- Episode I: A Long Time Ago, In a Movie Theater Not So Far Away…
- Episode II: The Power of the Dark Side
- Episode III: I Have a Bad Feeling About This
- Episode IV: A New Hope
- Episode V: The Force is Strong with This One
- Episode VI: The Circle is Now Complete
Episode VI: The Circle is Now Complete
Some of the older movie theaters around where I grew up have long since closed. The Roosevelt is still open and seems to be doing well, but for some time now it’s been a multiplex. Like other theaters of its day, it fragmented. First split in two, then into four. By now, the Roosevelt has seven screens, helping it compete with the larger and more modern multiplexes at the area’s malls.
The theaters became small, but only after the movies did. With film school growing in popularity and credibility, these days many people who create motion pictures have only other films and television shows as their main point of reference. Less often do filmmakers seem to know much of anything from other areas — or life itself, for that matter — that could inform their work and elevate it beyond pop culture meditating on pop culture. Studios have come to count on the big opening to make up for the lack of longevity that inevitably sets in when people hear that a movie isn’t all it’s cracked up to be. So they now try to get their films on as many screens as possible to make as much money as possible in as short a time as possible. This was the market logic that made movie palaces slice themselves up into multiplexes so they could play each week’s big film on multiple screens and still have room for even the smaller movies to play on a screen at every theater in town. This was the logic that had theater chains build new behemoth multiplexes, with stadium seating to make the movie experience seem a bigger deal than it was, with corridors and electronic signs designed so that finding your movie began to feel like finding your gate at an airport. Paralleling the rise of cable television, we continue, on all our screens, to have more to watch and yet so little worth seeing.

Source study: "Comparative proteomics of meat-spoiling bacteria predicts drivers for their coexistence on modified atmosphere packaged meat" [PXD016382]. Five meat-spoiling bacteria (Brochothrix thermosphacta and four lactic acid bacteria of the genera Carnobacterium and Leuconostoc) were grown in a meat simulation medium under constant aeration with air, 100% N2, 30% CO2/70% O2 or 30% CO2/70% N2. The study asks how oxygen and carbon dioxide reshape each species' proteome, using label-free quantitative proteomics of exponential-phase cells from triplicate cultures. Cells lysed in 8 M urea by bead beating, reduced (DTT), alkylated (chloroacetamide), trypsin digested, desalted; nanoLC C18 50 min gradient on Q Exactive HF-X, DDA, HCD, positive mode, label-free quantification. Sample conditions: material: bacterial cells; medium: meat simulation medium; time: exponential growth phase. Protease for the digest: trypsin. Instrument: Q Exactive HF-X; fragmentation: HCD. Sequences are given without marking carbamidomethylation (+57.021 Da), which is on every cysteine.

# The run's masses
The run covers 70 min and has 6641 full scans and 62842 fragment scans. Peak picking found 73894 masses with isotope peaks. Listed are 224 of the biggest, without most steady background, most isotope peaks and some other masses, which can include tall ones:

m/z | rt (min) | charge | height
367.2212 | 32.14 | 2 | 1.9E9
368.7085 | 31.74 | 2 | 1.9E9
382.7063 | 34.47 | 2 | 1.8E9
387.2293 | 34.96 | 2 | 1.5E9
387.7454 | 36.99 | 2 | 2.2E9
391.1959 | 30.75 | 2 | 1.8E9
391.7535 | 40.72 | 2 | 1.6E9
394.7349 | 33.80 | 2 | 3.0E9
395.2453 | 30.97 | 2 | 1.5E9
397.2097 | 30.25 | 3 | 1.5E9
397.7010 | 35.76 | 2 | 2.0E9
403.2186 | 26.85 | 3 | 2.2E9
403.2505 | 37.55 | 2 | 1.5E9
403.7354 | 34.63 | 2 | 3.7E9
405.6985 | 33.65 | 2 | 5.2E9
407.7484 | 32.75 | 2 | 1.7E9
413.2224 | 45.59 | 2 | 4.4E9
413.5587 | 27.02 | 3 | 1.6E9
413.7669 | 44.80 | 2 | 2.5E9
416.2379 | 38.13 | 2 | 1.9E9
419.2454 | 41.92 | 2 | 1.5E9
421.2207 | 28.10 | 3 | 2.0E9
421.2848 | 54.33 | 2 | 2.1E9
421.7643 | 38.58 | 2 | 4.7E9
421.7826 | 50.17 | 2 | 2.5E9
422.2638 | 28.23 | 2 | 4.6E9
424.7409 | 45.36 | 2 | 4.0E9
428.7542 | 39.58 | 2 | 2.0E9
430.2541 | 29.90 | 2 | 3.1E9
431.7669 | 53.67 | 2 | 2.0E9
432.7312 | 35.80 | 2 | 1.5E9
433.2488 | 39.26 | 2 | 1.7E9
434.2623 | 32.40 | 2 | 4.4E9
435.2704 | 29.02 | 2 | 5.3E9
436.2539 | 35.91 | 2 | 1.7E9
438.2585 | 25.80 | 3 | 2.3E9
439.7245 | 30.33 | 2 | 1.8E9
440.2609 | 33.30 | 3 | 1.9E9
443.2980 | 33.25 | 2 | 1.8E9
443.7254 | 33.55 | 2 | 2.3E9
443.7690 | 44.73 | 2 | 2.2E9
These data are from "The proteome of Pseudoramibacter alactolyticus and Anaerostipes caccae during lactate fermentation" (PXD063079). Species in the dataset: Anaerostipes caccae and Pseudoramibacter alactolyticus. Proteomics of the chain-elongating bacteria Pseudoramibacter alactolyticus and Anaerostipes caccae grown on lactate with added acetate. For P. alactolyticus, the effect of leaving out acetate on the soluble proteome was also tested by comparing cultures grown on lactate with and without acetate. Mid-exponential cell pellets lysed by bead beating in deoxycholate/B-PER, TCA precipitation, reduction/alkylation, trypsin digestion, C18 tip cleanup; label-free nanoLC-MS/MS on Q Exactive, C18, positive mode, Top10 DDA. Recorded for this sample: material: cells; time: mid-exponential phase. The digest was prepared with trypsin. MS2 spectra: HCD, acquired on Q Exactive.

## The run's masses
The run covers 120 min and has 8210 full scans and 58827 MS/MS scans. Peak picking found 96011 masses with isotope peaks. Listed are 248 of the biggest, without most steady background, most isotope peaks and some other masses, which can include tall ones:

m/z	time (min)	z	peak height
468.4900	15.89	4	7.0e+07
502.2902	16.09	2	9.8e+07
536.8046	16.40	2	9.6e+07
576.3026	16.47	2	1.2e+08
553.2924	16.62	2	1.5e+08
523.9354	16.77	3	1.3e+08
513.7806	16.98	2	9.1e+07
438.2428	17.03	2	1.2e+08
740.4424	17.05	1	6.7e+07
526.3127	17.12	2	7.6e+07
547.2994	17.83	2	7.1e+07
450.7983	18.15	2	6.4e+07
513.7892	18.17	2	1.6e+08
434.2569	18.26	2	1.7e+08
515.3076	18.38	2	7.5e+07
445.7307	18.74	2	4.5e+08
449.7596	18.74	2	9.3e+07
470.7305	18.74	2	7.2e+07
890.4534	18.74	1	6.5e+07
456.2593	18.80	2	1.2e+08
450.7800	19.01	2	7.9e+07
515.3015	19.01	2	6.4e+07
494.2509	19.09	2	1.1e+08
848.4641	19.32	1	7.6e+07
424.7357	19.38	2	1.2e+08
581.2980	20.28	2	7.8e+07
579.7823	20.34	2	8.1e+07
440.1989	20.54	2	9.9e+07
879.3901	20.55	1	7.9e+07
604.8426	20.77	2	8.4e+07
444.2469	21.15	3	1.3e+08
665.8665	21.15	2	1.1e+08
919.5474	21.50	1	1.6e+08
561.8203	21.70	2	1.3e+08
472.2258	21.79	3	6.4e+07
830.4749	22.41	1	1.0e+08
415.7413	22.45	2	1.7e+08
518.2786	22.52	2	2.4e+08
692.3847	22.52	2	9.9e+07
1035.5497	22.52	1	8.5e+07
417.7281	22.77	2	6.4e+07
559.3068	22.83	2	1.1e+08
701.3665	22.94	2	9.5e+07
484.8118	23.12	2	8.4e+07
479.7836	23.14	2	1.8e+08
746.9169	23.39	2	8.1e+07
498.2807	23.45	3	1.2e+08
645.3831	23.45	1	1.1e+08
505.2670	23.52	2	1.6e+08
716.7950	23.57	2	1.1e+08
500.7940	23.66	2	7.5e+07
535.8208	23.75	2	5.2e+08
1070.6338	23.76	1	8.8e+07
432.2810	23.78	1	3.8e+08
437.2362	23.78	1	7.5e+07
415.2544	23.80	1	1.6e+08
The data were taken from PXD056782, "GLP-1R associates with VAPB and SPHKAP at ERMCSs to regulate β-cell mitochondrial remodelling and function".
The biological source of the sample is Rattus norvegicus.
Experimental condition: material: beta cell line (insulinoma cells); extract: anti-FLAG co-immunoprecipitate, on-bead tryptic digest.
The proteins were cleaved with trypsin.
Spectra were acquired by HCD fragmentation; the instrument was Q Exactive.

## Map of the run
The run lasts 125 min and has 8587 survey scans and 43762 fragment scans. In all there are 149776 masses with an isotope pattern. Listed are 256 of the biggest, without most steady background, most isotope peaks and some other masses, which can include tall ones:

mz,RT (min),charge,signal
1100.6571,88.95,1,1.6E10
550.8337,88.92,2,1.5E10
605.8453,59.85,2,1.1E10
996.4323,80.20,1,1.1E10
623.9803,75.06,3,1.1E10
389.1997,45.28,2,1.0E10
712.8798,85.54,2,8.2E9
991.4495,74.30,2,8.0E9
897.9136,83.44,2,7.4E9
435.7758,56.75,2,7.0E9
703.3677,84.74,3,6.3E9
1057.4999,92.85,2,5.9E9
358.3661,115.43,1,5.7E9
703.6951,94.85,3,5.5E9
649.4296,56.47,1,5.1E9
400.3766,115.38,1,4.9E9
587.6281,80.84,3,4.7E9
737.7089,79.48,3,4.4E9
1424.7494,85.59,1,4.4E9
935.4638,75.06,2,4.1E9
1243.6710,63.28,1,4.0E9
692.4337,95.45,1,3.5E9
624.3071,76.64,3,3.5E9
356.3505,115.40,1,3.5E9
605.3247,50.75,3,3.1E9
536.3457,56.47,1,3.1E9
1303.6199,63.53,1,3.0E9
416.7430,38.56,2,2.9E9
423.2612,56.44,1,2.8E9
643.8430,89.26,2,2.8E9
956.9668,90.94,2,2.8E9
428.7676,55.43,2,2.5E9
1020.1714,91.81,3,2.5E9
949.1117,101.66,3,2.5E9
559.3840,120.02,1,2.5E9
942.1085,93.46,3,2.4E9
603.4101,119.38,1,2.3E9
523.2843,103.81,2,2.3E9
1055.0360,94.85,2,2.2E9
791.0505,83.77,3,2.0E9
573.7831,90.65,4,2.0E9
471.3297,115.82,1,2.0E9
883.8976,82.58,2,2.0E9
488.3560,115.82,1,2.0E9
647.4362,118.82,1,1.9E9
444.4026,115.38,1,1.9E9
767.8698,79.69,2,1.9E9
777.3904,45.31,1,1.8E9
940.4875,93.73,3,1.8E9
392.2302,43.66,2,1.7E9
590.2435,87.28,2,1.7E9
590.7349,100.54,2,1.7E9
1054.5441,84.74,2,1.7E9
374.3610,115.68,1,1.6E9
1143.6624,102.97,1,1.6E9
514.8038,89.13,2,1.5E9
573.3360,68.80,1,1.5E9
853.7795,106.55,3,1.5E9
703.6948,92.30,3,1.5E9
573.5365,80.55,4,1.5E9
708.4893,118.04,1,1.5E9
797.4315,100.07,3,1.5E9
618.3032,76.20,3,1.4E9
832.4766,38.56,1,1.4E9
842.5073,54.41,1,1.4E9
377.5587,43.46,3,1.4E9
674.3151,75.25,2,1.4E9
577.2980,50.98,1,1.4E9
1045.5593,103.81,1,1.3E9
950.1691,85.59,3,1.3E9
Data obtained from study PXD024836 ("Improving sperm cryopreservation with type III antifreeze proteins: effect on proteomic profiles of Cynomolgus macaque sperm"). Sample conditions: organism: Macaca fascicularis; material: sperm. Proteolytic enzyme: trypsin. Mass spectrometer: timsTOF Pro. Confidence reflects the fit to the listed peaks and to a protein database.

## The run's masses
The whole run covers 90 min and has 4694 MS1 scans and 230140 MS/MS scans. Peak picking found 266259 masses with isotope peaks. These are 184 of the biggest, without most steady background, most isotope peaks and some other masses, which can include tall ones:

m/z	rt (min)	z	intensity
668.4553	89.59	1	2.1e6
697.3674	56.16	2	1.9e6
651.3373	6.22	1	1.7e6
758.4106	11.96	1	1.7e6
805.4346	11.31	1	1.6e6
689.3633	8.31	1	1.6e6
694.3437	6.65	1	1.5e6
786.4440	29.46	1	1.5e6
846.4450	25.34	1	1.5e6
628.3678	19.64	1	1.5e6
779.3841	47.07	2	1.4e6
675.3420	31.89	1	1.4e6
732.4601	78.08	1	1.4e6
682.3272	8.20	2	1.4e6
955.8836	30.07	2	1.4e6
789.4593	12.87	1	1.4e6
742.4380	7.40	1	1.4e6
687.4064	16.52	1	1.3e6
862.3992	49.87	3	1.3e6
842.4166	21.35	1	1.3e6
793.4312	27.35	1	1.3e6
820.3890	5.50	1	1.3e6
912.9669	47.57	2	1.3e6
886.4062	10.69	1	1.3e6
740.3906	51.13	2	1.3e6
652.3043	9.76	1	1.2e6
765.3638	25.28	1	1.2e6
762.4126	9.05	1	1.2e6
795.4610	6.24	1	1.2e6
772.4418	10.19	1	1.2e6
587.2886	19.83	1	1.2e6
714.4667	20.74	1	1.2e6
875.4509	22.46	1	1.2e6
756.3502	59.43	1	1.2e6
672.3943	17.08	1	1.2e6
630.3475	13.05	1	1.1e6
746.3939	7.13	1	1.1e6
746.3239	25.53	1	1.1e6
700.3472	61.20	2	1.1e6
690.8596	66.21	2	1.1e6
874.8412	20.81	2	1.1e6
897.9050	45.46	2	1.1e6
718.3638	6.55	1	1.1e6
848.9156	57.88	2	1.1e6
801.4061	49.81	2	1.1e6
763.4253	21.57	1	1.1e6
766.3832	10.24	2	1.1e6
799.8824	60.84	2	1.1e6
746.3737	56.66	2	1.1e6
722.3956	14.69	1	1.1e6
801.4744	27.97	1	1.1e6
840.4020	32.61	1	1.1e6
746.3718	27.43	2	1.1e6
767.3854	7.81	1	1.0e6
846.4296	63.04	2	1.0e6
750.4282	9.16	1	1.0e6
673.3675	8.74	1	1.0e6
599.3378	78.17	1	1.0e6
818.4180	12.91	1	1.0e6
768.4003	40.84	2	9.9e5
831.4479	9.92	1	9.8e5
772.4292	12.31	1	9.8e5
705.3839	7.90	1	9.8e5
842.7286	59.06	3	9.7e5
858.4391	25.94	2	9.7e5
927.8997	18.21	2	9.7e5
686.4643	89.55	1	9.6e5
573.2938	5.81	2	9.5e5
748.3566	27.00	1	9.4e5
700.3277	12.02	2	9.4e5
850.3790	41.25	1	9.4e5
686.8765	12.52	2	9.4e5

It’s a far cry from the days when one drove 25 minutes to the one theater that was playing the one special film you were interested in seeing. Many believe that it was Star Wars that set the stage for this, the age of the blockbuster imperative. Where Star Wars seemed to have it all in terms of both Hollywood spectacle and storytelling depth, the films it spawned were formulaic, trite, bad, demanding this new way of marketing movies to make a buck. Even many of the episodes in the Star Wars saga itself were accused of this.
For most of my life, though, I was kind to most films. A movie had to be extremely small for me to recommend that people not see it. At the peak in my mid-20s, I was seeing, on average over the course of a year, one or two movies in the theaters each week. Highly indiscriminate.
When I started grad school, there just wasn’t enough time to keep up at that rate. Soon enough, I found myself being more disappointed in movies — going out was a bigger deal, a bit more of a treat, so it had to count more. As my disappointment in movies grew, that fed back to reduce my desire to go out. I was busy with other interesting things, so I didn’t really miss seeing quite so many movies. Then came DVD. With its extras to feed my desire for film schooling, it further kept me from the theater. Only now that I’m a parent do I feel that I don’t get out to the movies as often as I’d like. Yet with the few times I actually get to go needing to be all that much more special now, I’m disappointed most of the time. Hardly anything can live up to expectations any more.
As my passion for seeing new movies waned, I noticed myself starting to have mixed feelings about wanting to make movies. Why spend so much time and effort creating movies when even I was no longer so interested in watching movies in general? It wasn’t clear to me if this new attitude was a response to my circumstantial reduction in moviegoing, or to a decrease in the quality of studio output, or to something changing in myself. Undoubtedly, it was all of these things.